Book Stank: The Picture Book Conundrum
Not too long ago a reader made a comment about one of the books I’d been promoting on this site. She wrote, “Hey, Betsy, I promise I’m not trying to troll, but I have one question/misgiving abt this book. It is the stinkiest new picture book I’ve ever read! It just hit our new book shelf. I was excited to read it, but the smell of this book is overwhelming! I’ve tried standing it up with the pages fanned out. That worked for 1 reading, but the smell isn’t really fading. Have you noticed this w your copies? While I am something of a book sniffer, I’ve never had an adverse response like this one. I feel a bit nutty.”
As luck would have it, when I read this comment I happened to be in my local children’s bookstore, Booked. I looked at my friends there. They looked at me. Next thing you know we had every copy in the store open, our noses pressed inside like we were members of some kind of highly literary drug cult. After some thorough sniffs it was determined that while the book may have a bit of an unpleasant aroma, my reader may have gotten her hands on a particularly bad batch.
Even so, it got me to thinking. We discuss the sight and feel and sound of books so often that sometimes we neglect a discussion of how books strike our olfactory senses. For example, if you’ve ever walked into a used bookstore that’s been around for a while, you’ll notice how that “old book smell” permeates the air. I can attest that underneath the main building for NYPL, in the stacks, that smell was thick and rich and powerful. Now we like that smell. In fact, Science ABC has a nice piece called Why Do Books Smell So Good? that explains the chemistry behind both the smell of new and old books. As they say:
“Old books have a sweet smell with notes of vanilla flowers and almonds, which is caused by the breakdown of chemical compounds in the paper, while new books smell like they do because of the carious chemicals used when they are manufactured.”
All well and good, but what about the bad book smell you’ll sometimes come across, particularly in older picture books? I don’t mean a musty smell that comes from stuffing your books in a damp basement somewhere. I mean that very particular stink that comes from an older book when you crack it open. The article doesn’t cover this, and I think I know why. In most pieces you’ll encounter (with titles like Why do books smell the way they do? and Where does the smell of old books come from?) the authors are talking about books for adults. In fact, the book stink that I remember so keenly as a kid is, in my experience, specific to certain types of older picture books. Amazingly, while you can find numerous articles comparing older adult books to smelling like vanilla and cut grass, nowhere can you find a serious discussion of smelly picture books.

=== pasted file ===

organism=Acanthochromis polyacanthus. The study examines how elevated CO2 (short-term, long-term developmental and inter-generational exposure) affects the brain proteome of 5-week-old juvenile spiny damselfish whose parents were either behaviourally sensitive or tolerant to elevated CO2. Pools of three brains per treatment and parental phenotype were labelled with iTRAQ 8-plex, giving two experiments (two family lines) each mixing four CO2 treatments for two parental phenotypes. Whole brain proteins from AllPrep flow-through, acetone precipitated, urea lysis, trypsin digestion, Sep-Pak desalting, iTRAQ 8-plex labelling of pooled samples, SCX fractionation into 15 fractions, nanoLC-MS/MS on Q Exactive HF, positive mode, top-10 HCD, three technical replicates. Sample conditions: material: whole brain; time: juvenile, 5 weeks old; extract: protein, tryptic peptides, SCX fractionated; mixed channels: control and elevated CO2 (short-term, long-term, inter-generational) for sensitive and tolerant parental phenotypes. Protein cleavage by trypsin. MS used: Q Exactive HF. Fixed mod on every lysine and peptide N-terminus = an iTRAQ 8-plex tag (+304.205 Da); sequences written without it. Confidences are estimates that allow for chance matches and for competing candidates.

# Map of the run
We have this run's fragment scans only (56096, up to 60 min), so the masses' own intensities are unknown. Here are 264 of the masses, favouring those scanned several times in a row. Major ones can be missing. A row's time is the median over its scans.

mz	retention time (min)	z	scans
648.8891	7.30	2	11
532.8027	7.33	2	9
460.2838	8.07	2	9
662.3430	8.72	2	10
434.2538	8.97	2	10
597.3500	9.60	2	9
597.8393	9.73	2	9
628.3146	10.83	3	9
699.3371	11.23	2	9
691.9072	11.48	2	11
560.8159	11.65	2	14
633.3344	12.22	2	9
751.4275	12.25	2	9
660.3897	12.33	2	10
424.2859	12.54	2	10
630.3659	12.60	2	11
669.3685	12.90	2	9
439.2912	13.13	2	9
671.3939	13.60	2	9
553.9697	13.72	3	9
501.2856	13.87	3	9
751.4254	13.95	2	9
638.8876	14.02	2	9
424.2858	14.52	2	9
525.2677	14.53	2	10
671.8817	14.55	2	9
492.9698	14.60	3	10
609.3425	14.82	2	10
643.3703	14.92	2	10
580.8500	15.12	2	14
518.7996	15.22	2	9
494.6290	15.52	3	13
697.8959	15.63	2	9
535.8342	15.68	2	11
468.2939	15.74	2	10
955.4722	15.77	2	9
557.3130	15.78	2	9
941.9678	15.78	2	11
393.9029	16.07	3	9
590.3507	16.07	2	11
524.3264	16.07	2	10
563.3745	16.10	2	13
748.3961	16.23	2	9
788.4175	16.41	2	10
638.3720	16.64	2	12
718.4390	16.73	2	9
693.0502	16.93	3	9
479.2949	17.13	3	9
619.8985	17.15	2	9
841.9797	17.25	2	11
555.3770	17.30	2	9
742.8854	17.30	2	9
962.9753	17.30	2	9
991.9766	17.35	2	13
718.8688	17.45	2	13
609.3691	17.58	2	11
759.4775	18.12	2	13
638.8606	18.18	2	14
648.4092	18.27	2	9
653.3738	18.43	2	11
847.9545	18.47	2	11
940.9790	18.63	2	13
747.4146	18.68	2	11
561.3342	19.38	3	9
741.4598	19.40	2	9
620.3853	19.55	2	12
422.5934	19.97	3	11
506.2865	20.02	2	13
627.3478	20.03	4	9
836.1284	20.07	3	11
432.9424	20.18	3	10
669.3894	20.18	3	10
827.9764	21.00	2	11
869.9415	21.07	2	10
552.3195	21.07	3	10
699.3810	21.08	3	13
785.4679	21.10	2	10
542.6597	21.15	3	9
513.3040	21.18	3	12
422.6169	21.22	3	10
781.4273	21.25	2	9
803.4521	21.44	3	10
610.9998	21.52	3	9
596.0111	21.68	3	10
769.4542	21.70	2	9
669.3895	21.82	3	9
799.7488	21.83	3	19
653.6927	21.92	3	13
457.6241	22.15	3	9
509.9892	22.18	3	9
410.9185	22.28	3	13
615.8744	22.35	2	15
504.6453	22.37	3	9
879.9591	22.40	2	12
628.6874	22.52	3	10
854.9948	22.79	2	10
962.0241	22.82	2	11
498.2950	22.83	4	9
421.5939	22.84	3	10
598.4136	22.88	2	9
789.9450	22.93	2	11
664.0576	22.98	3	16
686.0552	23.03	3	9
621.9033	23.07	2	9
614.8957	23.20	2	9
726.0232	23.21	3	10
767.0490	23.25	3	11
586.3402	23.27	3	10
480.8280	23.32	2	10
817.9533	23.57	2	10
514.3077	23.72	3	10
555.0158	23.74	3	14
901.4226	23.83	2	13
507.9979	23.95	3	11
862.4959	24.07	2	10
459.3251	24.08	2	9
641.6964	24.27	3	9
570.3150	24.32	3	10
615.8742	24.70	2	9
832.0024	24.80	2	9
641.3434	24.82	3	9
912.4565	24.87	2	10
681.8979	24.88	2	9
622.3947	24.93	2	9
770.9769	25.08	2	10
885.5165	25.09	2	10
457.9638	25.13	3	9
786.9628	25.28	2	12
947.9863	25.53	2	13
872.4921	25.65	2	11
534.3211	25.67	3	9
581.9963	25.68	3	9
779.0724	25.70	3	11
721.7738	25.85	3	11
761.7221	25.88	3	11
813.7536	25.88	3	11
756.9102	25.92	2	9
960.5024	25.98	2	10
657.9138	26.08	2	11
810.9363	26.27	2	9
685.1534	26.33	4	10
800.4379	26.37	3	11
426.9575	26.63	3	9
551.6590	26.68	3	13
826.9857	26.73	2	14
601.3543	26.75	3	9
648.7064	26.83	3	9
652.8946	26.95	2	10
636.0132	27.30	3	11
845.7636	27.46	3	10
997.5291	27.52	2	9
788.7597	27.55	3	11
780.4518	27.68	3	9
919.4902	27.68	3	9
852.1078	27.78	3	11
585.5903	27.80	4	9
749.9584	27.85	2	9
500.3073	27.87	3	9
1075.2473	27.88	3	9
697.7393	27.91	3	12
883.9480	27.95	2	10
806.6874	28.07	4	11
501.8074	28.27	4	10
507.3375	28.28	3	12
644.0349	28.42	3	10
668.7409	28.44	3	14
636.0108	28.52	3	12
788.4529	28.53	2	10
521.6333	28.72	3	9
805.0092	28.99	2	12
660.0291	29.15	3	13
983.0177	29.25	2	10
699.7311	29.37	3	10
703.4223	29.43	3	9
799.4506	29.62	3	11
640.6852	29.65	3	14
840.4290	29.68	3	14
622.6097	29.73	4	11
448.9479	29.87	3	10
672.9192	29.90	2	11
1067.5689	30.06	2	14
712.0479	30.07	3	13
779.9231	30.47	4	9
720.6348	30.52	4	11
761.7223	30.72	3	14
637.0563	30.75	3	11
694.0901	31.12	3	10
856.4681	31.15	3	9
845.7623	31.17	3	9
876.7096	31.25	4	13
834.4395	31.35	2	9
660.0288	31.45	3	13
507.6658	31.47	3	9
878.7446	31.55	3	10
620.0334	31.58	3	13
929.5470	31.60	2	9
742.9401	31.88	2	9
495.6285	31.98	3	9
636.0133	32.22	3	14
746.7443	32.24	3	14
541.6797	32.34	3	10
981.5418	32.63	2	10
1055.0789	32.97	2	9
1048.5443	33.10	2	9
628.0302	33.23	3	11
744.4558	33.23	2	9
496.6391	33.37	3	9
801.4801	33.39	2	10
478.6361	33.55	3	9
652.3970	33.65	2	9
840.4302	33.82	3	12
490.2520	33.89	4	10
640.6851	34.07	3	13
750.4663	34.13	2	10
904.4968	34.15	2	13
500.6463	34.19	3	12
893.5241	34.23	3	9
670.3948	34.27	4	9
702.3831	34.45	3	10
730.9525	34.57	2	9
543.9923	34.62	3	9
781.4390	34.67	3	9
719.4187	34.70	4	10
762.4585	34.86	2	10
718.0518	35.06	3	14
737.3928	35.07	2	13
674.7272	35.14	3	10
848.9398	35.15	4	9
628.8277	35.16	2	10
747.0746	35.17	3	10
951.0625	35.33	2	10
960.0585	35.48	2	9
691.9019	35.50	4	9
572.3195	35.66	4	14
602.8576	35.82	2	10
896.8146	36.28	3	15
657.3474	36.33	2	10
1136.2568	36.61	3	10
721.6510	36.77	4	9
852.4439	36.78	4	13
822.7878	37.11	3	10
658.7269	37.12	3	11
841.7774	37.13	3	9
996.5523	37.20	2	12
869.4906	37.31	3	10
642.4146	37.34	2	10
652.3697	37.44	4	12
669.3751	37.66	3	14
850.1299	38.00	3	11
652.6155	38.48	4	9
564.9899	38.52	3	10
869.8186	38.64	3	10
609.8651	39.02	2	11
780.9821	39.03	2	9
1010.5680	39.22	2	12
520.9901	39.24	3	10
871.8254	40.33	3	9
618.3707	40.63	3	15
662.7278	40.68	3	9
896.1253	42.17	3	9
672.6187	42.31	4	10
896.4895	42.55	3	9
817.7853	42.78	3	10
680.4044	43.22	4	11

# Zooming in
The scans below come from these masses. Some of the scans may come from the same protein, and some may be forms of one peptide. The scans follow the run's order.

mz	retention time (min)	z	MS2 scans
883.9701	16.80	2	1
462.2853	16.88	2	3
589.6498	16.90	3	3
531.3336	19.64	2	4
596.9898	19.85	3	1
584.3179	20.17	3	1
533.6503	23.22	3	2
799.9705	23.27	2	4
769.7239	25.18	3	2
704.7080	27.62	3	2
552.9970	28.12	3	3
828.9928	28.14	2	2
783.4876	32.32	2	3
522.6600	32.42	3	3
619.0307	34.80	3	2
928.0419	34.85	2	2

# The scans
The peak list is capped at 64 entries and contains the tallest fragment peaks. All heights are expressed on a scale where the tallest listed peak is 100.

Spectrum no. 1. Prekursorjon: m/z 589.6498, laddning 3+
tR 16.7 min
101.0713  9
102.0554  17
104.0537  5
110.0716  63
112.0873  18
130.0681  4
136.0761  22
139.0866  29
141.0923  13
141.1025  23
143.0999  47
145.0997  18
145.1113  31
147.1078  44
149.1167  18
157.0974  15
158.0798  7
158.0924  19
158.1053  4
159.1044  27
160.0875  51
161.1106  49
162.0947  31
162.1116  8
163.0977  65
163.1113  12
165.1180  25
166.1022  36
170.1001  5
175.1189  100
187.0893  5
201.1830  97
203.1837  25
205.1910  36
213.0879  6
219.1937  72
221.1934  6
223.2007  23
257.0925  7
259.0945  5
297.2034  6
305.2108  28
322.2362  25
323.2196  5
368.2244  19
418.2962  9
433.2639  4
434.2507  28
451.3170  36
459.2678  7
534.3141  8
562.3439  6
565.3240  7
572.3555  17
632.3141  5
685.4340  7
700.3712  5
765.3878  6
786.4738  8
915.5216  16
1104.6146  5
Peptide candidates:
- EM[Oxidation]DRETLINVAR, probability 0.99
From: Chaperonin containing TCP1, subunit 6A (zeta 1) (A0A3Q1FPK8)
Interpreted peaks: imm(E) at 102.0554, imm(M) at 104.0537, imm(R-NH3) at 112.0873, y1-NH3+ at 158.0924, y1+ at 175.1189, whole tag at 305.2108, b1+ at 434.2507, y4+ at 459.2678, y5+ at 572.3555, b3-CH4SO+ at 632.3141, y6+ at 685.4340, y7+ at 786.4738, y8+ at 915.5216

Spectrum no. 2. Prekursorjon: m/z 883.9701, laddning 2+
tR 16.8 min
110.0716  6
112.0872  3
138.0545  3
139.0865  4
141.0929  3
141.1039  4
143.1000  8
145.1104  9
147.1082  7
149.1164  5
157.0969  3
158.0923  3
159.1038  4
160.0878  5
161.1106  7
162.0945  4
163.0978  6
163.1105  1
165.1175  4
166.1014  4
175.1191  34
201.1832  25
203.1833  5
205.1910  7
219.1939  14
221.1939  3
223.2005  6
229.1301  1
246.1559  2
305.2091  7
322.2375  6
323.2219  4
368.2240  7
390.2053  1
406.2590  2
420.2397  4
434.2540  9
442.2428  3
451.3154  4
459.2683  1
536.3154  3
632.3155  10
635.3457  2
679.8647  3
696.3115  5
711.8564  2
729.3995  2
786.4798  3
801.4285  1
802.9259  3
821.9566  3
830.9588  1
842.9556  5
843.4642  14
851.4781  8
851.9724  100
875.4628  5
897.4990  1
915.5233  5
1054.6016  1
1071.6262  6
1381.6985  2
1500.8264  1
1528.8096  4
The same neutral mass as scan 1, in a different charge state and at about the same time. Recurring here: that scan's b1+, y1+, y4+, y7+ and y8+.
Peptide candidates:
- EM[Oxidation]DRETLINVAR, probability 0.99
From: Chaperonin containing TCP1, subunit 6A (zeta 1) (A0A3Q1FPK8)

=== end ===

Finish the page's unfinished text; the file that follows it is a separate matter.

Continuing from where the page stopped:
So what makes them stink? Well, if the compounds in the good book smell come from within the paper as it breaks down over time, then the bad book smell may have something to do with the breakdown of the adhesives that bind the book together, as this chart from Science ABC attests:
Now you know that it’s probably safe to say that somewhere out there in the world is a human that knows the entire history of American book binding adhesives as used by binders throughout the late 20th and early 21st century. They could probably tell you precisely which glues are cheap and should be avoided and which ones present the best scent. About eight years ago I was at an ALA Conference and I met with a small publisher who informed me that the bindings of their books were superior to that of the competition because they paid extra for the good smelling binding glue.
Which brings us to the books of the large publishers today. The brand new 2019 book with a peculiar scent is interesting to me for any number of reasons. Will its scent fade with time? Will it persist, or even get stronger as the glue breaks down over the years? Is this a new glue found in other books? Are these books just little ticking time bombs, waiting to bombard children’s librarians and used bookstore retailers with their smell in the future?
The mind boggles.
Seems to me that the safest route in all of this is just to stick with the old books that stink because they’re supposed to. At least that way you’ll get odiferous surprises. They just won’t be unexpected.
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About Betsy Bird
Betsy Bird is currently the Collection Development Manager of the Evanston Public Library system and a former Materials Specialist for New York Public Library. She has served on Newbery, written for Horn Book, and has done other lovely little things that she'd love to tell you about but that she's sure you'd find more interesting to hear of in person. Her opinions are her own and do not reflect those of EPL, SLJ, or any of the other acronyms you might be able to name. Follow her on Twitter: @fuseeight.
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